The study protocol was approved by the Ethics Committee of Department of Food Science of Nutrition, Zhejiang University, China. All participants gave informed consent. Forty-six healthy subjects (23 males, 23 females), aged 23–28, were recruited through an advertisement at Zhejiang University, China. All the participants were Chinese. Exclusion criteria were smokers, participants taking any drug or vitamin/mineral/botanical supplement, participants having a history of hypertension, diabetes mellitus, alcoholic liver disease or CVD. One female withdrew due to personal reasons during the study. Subjects were required to consume TFL or TCL and were randomized into two groups: TFL ( 𝑛 = 2 3 ; 𝑛 = 1 2 for men; 𝑛 = 1 1 for women) and TCL ( 𝑛 = 2 2 ; 𝑛 = 1 1 for men; 𝑛 = 1 1 for women); and all the subjects experienced two weeks of total abstinence from alcohol; tea, coffee and grape consumption were also limited. Then all the subjects consumed 30 mL (45% (v/v) alcohol) of TFL or TCL once per day for 28 days and abstained from other alcohol; tea, coffee and grape consumptions were limited during this period. All the subjects came to a departmental office to drink liquor after lunch or supper once per day. Each subject was required to pursue their usual diet and physical activity; and 3-day diet records before day 0 and day 28 were also required. Dietary energy and nutrient intake of each subject was assessed using the computer program “Diet Analysis” (Cao Aihong, China). All the enrolled subjects underwent anthropometric measurements including height and body weight by an interviewer before and after the intervention.

Blood samples were collected at day 0 and the end of intervention (day 28). All the subjects arrived at the Campus Hospital of Zhejiang University at 8 : 00 am following an overnight fast and relaxed for 10 min. Blood pressure was then measured and venous blood samples were taken; serum were obtained and stored at −70°C for laboratory analysis; whole blood samples were used for whole blood platelet aggregation testing and full blood examination within 4 hours.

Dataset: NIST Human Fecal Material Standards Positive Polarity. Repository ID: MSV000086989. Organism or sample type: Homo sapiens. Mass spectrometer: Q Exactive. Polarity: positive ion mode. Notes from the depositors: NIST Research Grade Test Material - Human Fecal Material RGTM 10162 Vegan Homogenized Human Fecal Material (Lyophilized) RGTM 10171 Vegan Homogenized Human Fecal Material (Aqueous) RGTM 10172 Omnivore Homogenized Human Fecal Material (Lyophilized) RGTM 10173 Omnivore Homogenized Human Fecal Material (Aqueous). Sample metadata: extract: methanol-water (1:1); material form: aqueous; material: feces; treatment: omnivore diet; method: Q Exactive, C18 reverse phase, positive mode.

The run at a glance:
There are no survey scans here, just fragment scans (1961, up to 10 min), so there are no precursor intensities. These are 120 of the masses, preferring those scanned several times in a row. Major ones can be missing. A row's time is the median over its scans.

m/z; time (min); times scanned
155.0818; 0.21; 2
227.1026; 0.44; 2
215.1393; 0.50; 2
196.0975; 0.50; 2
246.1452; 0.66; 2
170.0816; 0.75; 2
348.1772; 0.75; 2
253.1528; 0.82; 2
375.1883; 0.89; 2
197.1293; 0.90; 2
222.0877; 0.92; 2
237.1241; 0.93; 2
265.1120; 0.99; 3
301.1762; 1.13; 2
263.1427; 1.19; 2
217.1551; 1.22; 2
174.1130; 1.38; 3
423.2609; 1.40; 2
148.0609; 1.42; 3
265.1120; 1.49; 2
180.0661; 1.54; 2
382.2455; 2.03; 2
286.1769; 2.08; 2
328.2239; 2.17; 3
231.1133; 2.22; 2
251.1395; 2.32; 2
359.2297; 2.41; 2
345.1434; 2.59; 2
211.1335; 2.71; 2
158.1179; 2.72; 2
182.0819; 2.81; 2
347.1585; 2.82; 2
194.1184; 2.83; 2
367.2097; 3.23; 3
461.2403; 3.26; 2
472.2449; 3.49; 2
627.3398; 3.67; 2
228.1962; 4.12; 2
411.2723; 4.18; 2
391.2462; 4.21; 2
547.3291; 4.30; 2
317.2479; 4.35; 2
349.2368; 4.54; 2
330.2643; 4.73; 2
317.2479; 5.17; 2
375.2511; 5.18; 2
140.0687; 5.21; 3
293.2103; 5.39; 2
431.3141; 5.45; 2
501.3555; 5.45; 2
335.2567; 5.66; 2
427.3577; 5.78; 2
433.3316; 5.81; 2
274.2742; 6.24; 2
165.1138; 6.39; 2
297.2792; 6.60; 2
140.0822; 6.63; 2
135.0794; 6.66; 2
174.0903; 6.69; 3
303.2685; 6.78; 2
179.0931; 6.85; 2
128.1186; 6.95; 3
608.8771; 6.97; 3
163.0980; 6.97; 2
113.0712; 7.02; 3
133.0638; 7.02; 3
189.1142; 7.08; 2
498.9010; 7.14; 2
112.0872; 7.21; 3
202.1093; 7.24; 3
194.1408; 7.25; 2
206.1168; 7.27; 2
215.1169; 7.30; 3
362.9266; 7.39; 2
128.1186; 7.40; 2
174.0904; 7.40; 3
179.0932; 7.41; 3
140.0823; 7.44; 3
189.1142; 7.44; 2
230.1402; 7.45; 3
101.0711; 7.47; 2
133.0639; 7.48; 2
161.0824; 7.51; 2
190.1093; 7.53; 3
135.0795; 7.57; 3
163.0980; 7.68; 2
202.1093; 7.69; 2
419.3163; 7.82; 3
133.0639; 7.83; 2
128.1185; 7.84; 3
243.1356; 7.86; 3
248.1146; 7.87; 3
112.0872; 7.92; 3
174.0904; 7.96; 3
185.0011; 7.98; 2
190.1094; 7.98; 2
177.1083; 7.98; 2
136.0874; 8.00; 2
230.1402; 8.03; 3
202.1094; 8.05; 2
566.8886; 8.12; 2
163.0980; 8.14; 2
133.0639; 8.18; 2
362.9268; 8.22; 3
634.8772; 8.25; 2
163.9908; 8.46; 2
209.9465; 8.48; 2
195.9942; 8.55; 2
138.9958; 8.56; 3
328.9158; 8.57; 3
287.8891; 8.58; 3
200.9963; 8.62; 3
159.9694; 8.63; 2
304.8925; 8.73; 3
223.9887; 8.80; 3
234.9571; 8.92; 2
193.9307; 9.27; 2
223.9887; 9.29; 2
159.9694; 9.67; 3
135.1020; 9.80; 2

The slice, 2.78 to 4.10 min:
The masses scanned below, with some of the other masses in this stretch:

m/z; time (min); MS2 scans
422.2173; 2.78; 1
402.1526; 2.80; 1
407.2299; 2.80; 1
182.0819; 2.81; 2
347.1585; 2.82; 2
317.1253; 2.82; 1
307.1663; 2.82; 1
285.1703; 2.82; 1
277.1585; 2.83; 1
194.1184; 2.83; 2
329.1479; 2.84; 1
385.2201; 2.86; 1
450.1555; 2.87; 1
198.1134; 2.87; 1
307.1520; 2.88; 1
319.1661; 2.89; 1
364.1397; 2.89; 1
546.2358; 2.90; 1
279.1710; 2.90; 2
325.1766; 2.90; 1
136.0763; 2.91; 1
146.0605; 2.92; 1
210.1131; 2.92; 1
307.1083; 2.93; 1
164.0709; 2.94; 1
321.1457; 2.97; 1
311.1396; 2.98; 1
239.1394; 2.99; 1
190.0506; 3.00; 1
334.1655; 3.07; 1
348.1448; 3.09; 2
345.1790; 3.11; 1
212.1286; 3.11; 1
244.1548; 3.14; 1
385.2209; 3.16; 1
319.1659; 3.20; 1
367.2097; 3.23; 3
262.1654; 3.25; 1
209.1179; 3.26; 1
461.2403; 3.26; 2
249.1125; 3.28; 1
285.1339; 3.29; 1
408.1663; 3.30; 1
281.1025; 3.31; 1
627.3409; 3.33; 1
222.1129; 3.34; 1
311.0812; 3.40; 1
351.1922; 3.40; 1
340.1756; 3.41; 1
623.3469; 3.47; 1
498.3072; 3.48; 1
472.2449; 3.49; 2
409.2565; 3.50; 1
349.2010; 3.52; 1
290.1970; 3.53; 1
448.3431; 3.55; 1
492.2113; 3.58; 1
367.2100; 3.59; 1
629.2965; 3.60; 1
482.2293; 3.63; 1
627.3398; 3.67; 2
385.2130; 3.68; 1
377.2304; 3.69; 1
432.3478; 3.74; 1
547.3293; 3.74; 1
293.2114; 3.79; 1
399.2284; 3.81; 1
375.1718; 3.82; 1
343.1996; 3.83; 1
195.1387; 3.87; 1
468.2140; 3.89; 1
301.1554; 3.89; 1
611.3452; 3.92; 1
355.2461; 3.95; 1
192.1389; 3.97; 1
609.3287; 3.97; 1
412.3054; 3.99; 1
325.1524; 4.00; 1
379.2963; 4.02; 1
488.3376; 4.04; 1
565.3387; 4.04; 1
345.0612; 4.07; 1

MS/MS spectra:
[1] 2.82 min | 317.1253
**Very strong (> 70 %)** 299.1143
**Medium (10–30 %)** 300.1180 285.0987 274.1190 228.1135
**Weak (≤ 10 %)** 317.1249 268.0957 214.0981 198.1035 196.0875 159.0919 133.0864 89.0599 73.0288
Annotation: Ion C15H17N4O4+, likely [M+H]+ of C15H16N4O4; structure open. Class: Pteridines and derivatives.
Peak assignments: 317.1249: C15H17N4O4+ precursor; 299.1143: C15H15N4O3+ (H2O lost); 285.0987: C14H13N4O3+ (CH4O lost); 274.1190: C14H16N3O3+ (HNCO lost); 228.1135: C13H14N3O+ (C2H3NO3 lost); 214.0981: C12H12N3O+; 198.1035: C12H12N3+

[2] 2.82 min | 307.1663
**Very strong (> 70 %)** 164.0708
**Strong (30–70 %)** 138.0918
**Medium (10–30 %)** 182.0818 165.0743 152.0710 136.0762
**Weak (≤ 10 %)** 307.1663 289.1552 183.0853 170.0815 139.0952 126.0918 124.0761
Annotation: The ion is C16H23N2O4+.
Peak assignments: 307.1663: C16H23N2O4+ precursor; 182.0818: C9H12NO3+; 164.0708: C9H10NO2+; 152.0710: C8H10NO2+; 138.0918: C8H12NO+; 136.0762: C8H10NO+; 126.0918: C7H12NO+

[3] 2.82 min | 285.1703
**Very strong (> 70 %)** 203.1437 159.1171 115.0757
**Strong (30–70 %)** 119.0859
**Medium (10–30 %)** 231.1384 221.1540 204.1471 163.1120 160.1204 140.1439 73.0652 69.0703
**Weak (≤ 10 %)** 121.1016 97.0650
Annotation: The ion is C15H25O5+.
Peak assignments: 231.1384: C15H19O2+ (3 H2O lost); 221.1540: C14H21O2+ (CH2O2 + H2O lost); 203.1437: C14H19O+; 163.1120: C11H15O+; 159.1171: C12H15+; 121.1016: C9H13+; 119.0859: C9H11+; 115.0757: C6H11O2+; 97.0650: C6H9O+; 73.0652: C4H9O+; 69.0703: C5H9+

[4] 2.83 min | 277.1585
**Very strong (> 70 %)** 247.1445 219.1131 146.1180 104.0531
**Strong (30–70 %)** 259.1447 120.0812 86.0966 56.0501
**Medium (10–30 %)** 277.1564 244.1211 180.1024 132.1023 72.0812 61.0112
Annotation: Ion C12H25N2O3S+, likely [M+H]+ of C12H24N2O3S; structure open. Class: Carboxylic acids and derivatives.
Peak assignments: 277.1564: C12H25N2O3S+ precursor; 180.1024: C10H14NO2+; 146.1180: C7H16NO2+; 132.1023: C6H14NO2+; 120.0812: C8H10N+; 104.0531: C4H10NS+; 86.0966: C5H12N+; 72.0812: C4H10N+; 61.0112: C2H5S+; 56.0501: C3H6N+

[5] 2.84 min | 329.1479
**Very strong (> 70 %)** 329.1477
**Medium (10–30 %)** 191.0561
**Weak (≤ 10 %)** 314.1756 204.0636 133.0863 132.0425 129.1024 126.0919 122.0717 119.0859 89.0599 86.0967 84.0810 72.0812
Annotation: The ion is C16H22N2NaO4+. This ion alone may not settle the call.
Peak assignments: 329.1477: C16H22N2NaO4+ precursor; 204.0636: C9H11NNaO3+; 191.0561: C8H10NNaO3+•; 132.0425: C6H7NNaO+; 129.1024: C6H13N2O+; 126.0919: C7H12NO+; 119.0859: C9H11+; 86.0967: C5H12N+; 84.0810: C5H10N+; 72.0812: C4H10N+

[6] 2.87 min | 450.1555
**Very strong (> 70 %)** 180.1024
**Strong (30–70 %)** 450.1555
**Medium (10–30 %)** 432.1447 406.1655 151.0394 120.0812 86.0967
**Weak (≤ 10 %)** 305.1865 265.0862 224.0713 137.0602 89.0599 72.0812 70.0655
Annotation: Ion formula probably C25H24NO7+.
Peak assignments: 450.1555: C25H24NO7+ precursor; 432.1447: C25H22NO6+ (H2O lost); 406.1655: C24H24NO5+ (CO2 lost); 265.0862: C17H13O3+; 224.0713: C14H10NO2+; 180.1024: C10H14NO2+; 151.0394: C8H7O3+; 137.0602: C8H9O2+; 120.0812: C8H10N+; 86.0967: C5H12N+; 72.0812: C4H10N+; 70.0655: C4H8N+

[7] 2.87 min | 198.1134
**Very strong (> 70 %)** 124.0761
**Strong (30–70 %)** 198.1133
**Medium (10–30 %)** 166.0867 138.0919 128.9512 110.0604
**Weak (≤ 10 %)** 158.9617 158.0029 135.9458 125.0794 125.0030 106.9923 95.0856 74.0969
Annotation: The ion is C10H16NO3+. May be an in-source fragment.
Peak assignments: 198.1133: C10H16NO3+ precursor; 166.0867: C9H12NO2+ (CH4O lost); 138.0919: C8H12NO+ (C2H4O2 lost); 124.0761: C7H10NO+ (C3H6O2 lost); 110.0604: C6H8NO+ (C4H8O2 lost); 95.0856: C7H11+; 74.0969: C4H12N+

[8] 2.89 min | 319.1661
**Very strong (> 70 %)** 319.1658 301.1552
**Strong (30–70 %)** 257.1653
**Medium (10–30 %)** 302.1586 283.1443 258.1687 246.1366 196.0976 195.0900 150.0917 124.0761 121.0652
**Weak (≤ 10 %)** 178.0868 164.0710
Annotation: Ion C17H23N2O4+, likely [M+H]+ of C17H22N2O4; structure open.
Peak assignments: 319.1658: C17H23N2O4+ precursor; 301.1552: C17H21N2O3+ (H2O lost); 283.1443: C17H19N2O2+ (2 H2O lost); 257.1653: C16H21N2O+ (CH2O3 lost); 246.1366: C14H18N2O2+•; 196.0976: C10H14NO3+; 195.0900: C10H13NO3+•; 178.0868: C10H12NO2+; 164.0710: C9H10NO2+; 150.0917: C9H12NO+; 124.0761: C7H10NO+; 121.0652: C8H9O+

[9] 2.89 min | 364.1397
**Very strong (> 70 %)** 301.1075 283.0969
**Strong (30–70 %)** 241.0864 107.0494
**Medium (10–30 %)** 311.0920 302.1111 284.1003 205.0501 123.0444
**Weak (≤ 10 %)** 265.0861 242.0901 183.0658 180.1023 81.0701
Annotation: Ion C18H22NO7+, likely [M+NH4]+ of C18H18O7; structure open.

2.3. Laboratory Analyses

Serum glucose, total cholesterol (TC), triacylglycerol (TG), uric acid, high-density lipoprotein cholesterol (HDL-C), low-density lipoprotein cholesterol (LDL-C), high-sensitivity C-reactive protein (hs-CRP), common liver and kidney function parameters were analyzed on HITACHI 7020 chemistry analyzer using enzyme-based colorimetric test or colorimetric test supplied by Diasys Diagnostic Systems (Shanghai) Co., Ltd. Insulin was measured by ARCHITECT insulin reagent kit (Abbott Laboratories, Abbott Park, IL, USA). Full blood examination was conducted using Mindray BC 5500 Hematology Analyzer (Mindray Bio-Medical Electronics Co., Ltd, Shenzhen, China). Whole blood platelet aggregation (maximal aggregation) was obtained using adenosine diphosphate (ADP) (0.5 μmol/L, 2.0 μmol/L) and epinephrine (2.78 μmol/L, 5.56 μmol/L) as agonists in a two-channel automatic whole blood aggregometer (Chrono-Log 490 Model; Chrono-Log, Havertown, PA).

Apolipoprotein A1 (apoA1) and apolipoprotein B (apoB) were determined by particle-enhanced immunonephelometry; serum intercellular adhesion molecule-1 (ICAM-1) and vascular cell adhesion molecule-1 (VCAM-1) were determined by enzyme-linked immunoabsorbent assay (ELISA, R&D Systems, Minneapolis, MN). Homeostasis Model Assessment (HOMA) score was calculated as Fasting I n s u l i n × F a s t i n g Glucose/22.5 [8].

2.4. Statistical Analyses

Two-tailed paired t-test was used to compare the changes within the same group. Repeated measure ANOVA was used to evaluate effects of liquor type, time, and the interaction of liquor type and time on tested values. Sample size was chosen based on previous randomized controlled trails of red wine [4, 9]. This sample size gave it 0.80 power (α = 0.05, two-sided) to detect a change of 0.46 mmol/L for HDL-C (SD = 0.55) and 0.27 mmol/L for TG (SD = 0.32) in our studies. Values with a skewed distribution (ICAM-1, VCAM-1) were transformed to their ln forms for analyses. The values were reported as mean ± SD for all the tables. Differences of the tested values before and after the intervention were indicated in the tables and figures as mean differences with their 95% confidence intervals (CIs). Differences were considered significant if 𝑃 < 0 . 0 5 . SPSS version 16.0 (SPSS Inc., Chicago, IL, USA) was used for data analyses.

3. Results

3.1. Baseline Characteristics, Intervention Compliance, and Dietary Intake